Hiking in the Yukon. Image: Pat Morrow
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"I BELIEVE in connected landscapes; so connected that my children can walk from one point to another."
Chris Bunting, Y2Y Supporter since 2007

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Site C Dam: One Step Closer to a Final Decision

When a proposed development is inconsistent with the Yellowstone to Yukon vision, Y2Y speaks out. The massive Site C dam is such a development.

The Site C dam is proposed to be constructed on British Columbia’s (B.C.) Peace River – a river that topped the list of B.C.'s most endangered rivers.

The dam would flood more than 60 miles (100 kilometers) of valley bottoms, destroy valuable agricultural land, force families from their homes, and threaten to fracture wildlife populations that are otherwise continuous along the Rocky Mountains.

Speaking Out

The Peace River region is located at the narrowest point of the entire Yellowstone to Yukon wildlife corridor. Y2Y has opposed the Site C dam since it was announced in 2010, and hundreds of our supporters have also voiced their opposition.

In 2013, Y2Y commissioned a report that was presented to the Joint Review Panel, which examined the environmental impacts of the project.

The report found that the dam would negatively affect six mammal species that are already experiencing significant habitat impacts from industrial development as well as from the first massive dam on the Peace River, the W.A.C. Bennett dam.

This report, by Dr. Clayton Apps, also found that the cumulative effects of development in the Peace, including the proposed Site C dam, are so significant that some wildlife populations may not be viable or recoverable in the future.

And the Panel Says…

The Joint Review Panel concluded that Site C would have “significant adverse effects,” and noted that the Peace region is already undergoing “enormous stress” from resource development. In this context, the panel determined that Site C “would result in significant cumulative effects on fish, vegetation and ecological communities, wildlife, current use of lands and resources for traditional purposes, and heritage.”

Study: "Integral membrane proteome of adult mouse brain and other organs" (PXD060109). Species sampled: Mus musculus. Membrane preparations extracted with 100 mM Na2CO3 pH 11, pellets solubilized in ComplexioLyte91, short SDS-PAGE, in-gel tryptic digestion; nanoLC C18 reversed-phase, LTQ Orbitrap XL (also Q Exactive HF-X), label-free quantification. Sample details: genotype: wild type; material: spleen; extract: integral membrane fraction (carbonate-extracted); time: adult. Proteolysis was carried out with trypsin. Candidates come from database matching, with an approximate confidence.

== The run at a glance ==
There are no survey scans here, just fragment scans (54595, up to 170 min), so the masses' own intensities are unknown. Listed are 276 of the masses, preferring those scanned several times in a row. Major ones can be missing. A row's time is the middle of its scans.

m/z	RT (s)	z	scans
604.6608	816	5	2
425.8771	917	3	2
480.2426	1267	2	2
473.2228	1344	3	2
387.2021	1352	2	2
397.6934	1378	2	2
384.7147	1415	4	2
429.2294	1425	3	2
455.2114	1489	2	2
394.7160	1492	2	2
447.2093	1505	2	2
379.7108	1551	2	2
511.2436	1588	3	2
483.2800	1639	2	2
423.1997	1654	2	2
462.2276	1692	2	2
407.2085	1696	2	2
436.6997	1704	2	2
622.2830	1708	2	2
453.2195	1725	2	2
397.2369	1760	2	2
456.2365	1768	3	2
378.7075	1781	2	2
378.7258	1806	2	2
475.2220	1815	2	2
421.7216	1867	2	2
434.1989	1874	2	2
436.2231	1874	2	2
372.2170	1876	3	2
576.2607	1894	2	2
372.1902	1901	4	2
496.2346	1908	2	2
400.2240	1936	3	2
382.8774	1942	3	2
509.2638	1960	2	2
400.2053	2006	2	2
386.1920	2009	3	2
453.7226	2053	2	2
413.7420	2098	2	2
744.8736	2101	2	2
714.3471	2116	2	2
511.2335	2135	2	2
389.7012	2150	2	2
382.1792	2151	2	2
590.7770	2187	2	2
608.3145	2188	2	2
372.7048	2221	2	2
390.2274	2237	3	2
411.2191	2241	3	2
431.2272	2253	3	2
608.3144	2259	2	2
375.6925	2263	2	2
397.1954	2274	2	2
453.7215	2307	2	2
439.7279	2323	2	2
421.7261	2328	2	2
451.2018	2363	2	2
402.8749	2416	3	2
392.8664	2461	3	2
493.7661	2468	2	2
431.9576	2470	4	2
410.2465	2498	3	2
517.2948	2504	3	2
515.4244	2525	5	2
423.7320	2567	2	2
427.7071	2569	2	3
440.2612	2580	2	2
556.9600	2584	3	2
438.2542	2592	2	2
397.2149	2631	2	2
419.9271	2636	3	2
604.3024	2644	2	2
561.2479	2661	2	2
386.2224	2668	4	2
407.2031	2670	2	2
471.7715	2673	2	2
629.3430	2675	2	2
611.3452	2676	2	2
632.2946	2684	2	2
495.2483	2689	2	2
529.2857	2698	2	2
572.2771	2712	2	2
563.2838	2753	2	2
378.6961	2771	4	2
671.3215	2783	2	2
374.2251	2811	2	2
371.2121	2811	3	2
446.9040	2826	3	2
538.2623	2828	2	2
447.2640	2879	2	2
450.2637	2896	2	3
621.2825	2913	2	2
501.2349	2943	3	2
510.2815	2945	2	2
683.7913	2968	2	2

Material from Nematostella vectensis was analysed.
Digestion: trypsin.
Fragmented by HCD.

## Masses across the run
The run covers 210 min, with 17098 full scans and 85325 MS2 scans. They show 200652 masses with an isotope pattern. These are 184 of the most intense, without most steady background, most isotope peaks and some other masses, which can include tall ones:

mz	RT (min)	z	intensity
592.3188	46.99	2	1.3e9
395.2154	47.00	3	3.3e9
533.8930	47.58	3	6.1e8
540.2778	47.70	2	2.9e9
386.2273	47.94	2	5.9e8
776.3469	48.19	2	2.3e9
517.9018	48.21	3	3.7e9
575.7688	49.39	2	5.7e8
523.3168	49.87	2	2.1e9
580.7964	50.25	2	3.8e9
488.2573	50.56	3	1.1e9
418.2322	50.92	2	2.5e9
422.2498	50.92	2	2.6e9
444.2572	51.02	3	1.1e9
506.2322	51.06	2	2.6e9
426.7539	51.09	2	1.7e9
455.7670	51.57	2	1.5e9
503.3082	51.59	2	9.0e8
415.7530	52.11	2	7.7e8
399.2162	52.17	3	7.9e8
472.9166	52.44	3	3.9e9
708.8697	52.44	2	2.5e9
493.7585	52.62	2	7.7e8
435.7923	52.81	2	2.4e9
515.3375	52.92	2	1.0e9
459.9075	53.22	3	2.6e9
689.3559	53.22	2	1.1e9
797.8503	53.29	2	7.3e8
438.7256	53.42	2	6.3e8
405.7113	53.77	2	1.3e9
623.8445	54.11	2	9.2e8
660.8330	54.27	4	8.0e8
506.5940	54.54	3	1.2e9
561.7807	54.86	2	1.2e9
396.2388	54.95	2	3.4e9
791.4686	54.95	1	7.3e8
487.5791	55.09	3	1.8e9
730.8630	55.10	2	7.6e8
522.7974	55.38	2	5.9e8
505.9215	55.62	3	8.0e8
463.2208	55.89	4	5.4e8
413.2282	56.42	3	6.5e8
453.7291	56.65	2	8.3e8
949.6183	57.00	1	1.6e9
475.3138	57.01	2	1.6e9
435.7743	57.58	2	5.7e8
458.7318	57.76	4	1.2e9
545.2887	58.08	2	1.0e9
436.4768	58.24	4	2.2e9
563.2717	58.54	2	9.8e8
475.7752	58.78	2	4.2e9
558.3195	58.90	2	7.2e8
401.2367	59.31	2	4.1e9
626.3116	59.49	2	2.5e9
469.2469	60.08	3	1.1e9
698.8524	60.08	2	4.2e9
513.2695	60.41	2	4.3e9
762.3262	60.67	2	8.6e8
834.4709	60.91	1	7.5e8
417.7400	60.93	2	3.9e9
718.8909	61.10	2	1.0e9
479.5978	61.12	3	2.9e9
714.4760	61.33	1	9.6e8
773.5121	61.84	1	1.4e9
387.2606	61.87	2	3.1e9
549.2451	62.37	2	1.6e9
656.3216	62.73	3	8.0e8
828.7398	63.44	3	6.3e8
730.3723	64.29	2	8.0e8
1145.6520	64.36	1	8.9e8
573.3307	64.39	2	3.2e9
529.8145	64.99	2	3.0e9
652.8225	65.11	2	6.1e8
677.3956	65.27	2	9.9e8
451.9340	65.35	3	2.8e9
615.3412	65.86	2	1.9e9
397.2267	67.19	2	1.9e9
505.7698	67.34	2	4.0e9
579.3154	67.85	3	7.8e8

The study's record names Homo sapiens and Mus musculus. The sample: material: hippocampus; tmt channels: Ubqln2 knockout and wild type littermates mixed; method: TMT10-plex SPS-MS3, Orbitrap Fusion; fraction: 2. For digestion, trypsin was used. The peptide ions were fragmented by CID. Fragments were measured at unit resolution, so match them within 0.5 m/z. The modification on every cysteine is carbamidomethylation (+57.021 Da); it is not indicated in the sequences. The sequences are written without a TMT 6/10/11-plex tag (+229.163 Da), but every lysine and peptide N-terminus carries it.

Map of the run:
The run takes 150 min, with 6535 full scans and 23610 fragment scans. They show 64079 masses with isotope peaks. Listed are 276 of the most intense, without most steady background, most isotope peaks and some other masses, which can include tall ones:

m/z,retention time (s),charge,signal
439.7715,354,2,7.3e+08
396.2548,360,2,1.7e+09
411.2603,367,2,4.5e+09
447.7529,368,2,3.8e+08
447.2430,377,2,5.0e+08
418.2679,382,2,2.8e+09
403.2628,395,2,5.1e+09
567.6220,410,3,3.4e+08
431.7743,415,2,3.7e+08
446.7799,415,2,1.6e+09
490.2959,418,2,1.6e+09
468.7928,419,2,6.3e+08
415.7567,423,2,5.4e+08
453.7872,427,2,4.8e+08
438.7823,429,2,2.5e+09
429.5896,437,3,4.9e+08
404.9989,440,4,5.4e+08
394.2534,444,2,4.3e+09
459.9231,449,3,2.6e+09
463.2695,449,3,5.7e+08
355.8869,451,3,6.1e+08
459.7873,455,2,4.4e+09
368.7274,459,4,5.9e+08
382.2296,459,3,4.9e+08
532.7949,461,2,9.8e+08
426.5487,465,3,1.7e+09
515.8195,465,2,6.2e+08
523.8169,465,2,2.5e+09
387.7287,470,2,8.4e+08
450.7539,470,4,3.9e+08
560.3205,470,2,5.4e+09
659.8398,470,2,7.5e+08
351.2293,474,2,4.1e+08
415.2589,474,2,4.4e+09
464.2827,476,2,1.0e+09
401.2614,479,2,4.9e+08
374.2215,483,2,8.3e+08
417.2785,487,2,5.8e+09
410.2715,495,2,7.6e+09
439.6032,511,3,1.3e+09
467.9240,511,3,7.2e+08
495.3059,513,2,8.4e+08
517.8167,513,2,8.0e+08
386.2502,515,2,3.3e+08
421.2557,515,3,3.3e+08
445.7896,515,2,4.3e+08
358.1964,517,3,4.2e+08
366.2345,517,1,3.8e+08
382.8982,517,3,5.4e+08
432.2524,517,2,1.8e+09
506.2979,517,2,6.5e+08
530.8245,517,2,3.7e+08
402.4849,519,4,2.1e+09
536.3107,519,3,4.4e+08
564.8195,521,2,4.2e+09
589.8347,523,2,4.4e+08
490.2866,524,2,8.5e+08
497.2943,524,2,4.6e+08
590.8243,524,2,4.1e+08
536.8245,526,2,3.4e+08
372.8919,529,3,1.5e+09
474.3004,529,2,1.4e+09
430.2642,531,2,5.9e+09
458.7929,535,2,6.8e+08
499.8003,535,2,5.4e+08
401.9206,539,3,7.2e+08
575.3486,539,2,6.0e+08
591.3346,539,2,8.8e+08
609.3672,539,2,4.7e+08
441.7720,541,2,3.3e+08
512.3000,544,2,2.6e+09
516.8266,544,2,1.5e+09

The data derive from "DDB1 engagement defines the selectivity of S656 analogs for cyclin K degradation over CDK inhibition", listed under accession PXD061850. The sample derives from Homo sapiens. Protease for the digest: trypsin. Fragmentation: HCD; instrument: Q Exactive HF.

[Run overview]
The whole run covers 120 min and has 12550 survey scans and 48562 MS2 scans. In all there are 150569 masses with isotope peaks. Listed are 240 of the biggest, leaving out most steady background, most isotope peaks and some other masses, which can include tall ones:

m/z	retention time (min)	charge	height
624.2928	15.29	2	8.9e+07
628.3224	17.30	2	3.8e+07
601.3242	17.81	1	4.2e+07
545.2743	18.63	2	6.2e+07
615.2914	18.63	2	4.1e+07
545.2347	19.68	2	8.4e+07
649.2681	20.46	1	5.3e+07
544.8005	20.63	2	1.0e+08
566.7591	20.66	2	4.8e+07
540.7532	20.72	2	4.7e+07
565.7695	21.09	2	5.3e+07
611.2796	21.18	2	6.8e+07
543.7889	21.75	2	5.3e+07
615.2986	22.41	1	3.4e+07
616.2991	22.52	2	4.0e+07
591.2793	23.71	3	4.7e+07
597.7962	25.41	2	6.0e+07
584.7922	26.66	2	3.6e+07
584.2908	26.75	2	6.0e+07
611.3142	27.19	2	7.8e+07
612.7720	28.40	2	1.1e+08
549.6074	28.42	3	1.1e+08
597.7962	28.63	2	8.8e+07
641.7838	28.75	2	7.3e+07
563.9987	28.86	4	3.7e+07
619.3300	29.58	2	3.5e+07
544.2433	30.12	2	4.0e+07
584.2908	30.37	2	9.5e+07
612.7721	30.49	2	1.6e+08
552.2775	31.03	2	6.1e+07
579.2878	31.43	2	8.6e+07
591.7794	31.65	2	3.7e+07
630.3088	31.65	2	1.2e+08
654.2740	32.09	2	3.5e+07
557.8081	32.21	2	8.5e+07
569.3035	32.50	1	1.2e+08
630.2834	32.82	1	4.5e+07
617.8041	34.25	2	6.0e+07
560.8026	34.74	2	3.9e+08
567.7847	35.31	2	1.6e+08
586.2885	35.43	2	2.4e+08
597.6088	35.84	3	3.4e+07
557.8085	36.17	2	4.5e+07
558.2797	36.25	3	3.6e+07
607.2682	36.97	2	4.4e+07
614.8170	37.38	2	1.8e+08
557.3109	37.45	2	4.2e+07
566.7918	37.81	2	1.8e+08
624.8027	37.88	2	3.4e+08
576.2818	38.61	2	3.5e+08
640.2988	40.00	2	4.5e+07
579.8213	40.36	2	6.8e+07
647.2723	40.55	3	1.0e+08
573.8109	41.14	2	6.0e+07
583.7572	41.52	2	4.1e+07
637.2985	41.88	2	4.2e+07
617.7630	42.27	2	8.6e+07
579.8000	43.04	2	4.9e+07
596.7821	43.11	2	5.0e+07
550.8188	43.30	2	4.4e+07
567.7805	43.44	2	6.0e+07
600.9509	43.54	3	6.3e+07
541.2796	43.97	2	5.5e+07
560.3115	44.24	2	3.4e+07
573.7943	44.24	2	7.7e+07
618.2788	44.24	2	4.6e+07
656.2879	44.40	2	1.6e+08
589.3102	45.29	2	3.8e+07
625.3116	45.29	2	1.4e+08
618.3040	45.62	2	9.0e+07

Photo: Wayne Sawchuk

The panel also concluded that BC Hydro has not fully demonstrated the need for Site C at this time, that the exact cost is unknown, and that there was insufficient exploration by BC Hydro of alternative renewable resources.

“We’re pleased to see that the Joint Review Panel has acknowledged that BC Hydro has not demonstrated the need for this project right now and that it supports what Peace Valley residents have been telling us for many years--Site C would have profound environmental consequences,” said Sarah Cox of the Yellowstone to Yukon Conservation Initiative.

Our Work Isn’t Over Yet

The panel’s report does not decide the fate of Site C, which would be the third dam on the Peace River. That decision is up to the federal and B.C. cabinets. It is expected they will announce a decision before mid September.

In the words of one of our Peace River Break partners, Andrea Morison from the Peace Valley Environment Association (PVEA), “Our work isn’t over yet.”

PVEA and Y2Y are asking people to write to the federal and B.C. governments to ask them to say no to Site C.

Photo: Sarah Cox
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